CLARKSVILLE, Tenn. (WKRN) — A recent runaway juvenile is highlighting an ongoing problem for Montgomery County as the county continues to cope without a juvenile justice center.
Clarksville police said 15-year-old Antwain Boyd has run away three times already this month, in addition to additional times he’s run away in the past.
Police found Antwain at a hotel last Thursday, and a judge ordered that he be detained. However, police were unable to find a bed at facilities in surrounding counties and were forced to release Antwain to his mother. Within 30 minutes, police said he ran away again and investigators are still looking for him.
District 16 Montgomery County Commissioner Lisa Prichard has been pushing to open a county juvenile justice center for several years.
“It just is heartbreaking. You look at the picture of a young, angry young man. He’s angry; he’s hurting. We need to be able to solve his problems,” Prichard said.
Montgomery County hasn’t had a juvenile justice center since the 1970s, and since then police have depended on surrounding areas to house juveniles needing to be detained. Usually, officers take them to Rutherford and Maury counties, but have driven as far as Sevierville and Memphis.
The lack of a juvenile justice center has also come at a cost. So far in 2023, the Clarksville Police Department has spent 1,287 man hours transporting these juveniles, which includes 1,014 of overtime hours they’ve had to pay officers. The department calculated transportation costs back in 2021, which came out to just under $30,000.
“If our children get sick in another county, we have to take two officers off the road, send them up there, take the child for medical care, and then return the child back to that facility and then come back home. That’s not efficient at all,” Prichard pointed out.
Currently, the county is in the land acquisition phase of finding a place to put a facility. After they find the land, the project can move forward, but there’s no timeline currently in place.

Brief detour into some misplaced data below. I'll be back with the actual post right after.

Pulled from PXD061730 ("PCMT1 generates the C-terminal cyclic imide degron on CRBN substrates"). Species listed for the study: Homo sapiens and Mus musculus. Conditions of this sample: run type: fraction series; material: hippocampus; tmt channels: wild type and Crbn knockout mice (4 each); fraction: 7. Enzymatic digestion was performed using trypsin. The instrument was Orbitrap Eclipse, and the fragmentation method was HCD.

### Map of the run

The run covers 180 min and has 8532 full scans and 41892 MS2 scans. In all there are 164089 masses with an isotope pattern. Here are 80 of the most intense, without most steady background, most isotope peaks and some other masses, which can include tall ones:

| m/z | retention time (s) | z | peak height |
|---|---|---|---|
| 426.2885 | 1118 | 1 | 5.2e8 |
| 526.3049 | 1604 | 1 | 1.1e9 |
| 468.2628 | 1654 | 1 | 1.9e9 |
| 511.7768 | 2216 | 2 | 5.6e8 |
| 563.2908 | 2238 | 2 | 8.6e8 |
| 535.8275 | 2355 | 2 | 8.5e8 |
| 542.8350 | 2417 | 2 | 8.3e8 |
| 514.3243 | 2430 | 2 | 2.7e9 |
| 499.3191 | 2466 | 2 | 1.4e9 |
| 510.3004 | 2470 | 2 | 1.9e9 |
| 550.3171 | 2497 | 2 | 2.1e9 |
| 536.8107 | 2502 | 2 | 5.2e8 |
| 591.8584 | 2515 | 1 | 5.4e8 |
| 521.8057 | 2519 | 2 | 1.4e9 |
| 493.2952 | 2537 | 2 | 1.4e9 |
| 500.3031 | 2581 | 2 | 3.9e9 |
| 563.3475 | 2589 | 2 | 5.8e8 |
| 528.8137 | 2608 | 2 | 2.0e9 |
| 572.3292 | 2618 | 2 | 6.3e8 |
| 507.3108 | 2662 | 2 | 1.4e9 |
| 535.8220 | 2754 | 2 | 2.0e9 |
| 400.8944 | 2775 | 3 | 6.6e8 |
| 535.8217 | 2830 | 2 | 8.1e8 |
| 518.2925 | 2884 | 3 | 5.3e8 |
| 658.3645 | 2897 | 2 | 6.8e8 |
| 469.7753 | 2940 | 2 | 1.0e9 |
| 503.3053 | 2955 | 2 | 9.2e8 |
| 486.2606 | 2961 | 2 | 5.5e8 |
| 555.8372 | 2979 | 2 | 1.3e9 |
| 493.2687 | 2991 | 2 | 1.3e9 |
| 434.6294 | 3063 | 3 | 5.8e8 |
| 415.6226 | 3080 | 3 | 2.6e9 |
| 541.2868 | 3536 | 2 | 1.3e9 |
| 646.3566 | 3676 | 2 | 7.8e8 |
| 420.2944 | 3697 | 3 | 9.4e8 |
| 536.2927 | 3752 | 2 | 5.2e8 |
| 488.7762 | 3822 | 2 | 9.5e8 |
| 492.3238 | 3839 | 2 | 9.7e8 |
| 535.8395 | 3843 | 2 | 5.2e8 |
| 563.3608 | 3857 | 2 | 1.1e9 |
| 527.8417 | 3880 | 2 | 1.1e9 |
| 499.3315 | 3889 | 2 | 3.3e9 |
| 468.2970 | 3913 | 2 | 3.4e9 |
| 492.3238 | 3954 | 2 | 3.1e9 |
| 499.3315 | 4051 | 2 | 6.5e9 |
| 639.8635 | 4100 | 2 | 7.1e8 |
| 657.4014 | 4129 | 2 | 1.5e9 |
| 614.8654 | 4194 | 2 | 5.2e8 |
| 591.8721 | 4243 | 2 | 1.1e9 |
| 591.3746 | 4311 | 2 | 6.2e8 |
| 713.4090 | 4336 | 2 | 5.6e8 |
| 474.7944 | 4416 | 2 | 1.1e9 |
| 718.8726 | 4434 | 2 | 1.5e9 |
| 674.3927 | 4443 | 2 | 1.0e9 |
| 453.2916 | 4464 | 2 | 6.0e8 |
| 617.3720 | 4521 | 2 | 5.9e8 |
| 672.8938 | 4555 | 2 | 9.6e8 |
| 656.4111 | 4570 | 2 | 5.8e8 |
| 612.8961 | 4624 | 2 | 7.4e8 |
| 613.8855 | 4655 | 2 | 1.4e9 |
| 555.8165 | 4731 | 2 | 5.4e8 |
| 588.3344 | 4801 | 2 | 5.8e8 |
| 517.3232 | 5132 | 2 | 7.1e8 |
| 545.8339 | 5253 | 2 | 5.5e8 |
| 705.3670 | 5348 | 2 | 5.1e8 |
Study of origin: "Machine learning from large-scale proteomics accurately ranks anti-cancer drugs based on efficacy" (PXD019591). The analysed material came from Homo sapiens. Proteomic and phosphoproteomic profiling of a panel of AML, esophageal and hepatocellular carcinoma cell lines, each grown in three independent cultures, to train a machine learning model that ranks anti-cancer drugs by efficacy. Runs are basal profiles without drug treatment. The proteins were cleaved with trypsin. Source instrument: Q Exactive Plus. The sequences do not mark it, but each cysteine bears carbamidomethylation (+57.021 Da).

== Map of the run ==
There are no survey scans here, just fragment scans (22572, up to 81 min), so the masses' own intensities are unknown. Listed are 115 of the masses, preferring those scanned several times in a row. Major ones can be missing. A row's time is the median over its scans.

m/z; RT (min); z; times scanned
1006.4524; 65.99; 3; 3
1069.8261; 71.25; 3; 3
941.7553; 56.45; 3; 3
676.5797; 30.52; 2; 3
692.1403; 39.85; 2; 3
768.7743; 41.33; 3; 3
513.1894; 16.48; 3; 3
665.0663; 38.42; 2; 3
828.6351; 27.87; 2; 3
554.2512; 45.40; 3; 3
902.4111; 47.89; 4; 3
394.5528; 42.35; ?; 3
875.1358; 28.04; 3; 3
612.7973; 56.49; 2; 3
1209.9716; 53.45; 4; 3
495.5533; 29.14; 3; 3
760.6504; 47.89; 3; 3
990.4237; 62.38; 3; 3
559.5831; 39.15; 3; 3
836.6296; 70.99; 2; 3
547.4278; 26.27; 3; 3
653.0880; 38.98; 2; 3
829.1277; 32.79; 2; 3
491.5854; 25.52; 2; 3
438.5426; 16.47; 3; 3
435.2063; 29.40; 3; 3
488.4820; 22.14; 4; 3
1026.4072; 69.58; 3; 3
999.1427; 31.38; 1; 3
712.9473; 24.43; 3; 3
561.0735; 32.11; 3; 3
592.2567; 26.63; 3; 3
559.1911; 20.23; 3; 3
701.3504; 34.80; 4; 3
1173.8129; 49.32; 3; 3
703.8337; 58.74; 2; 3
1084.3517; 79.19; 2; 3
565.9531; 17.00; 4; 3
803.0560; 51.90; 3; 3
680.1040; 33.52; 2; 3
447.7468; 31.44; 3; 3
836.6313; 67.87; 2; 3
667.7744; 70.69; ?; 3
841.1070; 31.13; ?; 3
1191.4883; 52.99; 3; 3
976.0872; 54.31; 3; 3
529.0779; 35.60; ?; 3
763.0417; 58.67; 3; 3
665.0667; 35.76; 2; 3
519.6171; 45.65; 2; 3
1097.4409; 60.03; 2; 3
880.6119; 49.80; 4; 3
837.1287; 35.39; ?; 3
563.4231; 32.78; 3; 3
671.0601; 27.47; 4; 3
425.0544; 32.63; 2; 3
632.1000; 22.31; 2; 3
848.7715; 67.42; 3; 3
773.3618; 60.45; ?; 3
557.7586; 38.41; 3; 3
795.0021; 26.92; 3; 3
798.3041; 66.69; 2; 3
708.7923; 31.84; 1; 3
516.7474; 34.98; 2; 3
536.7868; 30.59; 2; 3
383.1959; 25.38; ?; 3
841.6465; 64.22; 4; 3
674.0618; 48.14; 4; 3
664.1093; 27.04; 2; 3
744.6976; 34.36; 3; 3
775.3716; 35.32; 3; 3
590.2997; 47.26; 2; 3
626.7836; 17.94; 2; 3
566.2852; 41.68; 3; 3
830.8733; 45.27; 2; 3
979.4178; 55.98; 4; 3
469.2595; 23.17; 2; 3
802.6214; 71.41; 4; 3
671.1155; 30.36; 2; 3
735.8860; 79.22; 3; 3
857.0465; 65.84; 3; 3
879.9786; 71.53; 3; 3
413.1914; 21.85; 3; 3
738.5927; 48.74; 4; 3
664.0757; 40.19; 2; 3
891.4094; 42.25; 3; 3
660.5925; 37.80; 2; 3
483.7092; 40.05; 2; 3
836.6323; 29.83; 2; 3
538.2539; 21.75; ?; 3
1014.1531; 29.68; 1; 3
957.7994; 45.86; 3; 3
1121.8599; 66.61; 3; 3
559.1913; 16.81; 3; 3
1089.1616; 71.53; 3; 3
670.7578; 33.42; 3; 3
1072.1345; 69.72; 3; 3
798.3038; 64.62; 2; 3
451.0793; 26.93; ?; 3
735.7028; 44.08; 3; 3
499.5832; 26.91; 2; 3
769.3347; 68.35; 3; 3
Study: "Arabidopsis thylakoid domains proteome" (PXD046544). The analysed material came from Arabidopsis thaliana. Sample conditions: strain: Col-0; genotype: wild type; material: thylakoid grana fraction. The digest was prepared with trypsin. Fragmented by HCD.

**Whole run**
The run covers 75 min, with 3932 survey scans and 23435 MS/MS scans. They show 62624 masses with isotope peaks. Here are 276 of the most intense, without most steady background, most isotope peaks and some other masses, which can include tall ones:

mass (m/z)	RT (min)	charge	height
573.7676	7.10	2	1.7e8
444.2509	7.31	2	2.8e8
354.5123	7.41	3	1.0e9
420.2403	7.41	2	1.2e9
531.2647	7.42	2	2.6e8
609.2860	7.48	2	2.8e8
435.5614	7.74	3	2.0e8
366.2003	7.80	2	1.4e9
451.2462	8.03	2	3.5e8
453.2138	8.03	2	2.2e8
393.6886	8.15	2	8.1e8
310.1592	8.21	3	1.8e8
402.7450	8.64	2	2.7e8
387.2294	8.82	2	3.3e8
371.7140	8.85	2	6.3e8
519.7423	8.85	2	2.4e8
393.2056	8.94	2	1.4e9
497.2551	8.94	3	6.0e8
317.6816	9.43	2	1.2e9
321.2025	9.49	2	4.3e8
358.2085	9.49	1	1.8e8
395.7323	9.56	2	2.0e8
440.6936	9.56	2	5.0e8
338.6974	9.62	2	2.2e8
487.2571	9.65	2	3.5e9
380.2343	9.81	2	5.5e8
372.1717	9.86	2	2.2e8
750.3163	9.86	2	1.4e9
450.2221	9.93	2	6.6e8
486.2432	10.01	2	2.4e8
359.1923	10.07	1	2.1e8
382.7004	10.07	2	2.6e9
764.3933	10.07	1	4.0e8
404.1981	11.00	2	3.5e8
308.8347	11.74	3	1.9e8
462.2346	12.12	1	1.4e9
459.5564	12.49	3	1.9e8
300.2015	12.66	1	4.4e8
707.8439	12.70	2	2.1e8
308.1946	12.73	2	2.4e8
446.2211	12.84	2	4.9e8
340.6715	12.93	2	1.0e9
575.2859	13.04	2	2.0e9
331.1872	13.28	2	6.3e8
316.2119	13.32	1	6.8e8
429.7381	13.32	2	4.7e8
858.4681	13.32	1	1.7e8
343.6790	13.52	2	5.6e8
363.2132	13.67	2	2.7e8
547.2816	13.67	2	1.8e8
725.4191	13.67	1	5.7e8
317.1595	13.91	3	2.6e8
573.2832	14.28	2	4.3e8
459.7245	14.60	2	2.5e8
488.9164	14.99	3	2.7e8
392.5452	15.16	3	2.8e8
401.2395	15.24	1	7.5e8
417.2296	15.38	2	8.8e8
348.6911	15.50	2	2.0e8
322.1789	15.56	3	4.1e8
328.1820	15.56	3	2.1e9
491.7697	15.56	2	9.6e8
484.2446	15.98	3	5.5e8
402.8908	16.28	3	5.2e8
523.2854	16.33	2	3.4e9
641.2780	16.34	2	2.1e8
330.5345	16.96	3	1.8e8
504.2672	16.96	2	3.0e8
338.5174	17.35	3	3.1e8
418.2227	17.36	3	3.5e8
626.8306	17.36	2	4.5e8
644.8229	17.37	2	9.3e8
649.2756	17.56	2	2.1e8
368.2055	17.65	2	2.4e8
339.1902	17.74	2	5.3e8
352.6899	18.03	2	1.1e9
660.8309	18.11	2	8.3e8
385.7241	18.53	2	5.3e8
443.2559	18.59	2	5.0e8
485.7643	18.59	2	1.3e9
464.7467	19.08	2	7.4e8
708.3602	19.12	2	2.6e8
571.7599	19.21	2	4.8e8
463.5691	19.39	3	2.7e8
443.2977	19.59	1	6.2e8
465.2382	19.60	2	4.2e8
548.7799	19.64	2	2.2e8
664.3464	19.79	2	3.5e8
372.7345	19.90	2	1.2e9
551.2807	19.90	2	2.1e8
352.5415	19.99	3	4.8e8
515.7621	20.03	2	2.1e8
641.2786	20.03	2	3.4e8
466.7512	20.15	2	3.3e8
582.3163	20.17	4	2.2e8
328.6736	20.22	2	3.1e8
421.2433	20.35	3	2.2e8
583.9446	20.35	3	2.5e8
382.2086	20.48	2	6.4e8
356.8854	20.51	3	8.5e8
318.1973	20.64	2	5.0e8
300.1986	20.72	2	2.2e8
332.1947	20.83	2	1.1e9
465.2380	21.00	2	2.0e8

“This child and this family need some help, and we can offer that help. We have those services available, but without the child in our custody where we can actually physically help the child and parents, there’s nothing we can do,” Prichard added.
For District 2 County Commissioner Jason Knight, his focus is on preventing children from entering the prison pipeline.
“Let’s say, for instance, they have a mental health issue, then we’ll be able to assist them with that mental health issue and that will help to guide them, help to train them, help to teach them so that it keeps them out of the prison pipeline,” Knight said.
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A completed feasibility study suggested the center come equipped with 30 beds, in addition to an array of child and family resources. Both Prichard and Knight emphasize that the center will be mostly focused on offering resources children need and will take a proactive approach to keeping juveniles out of trouble. Prichard added that over 100 organizations were ready and willing to team up with the county to offer youth resources.
Knight said in an ideal world, he would like to see the center complete in five to six years.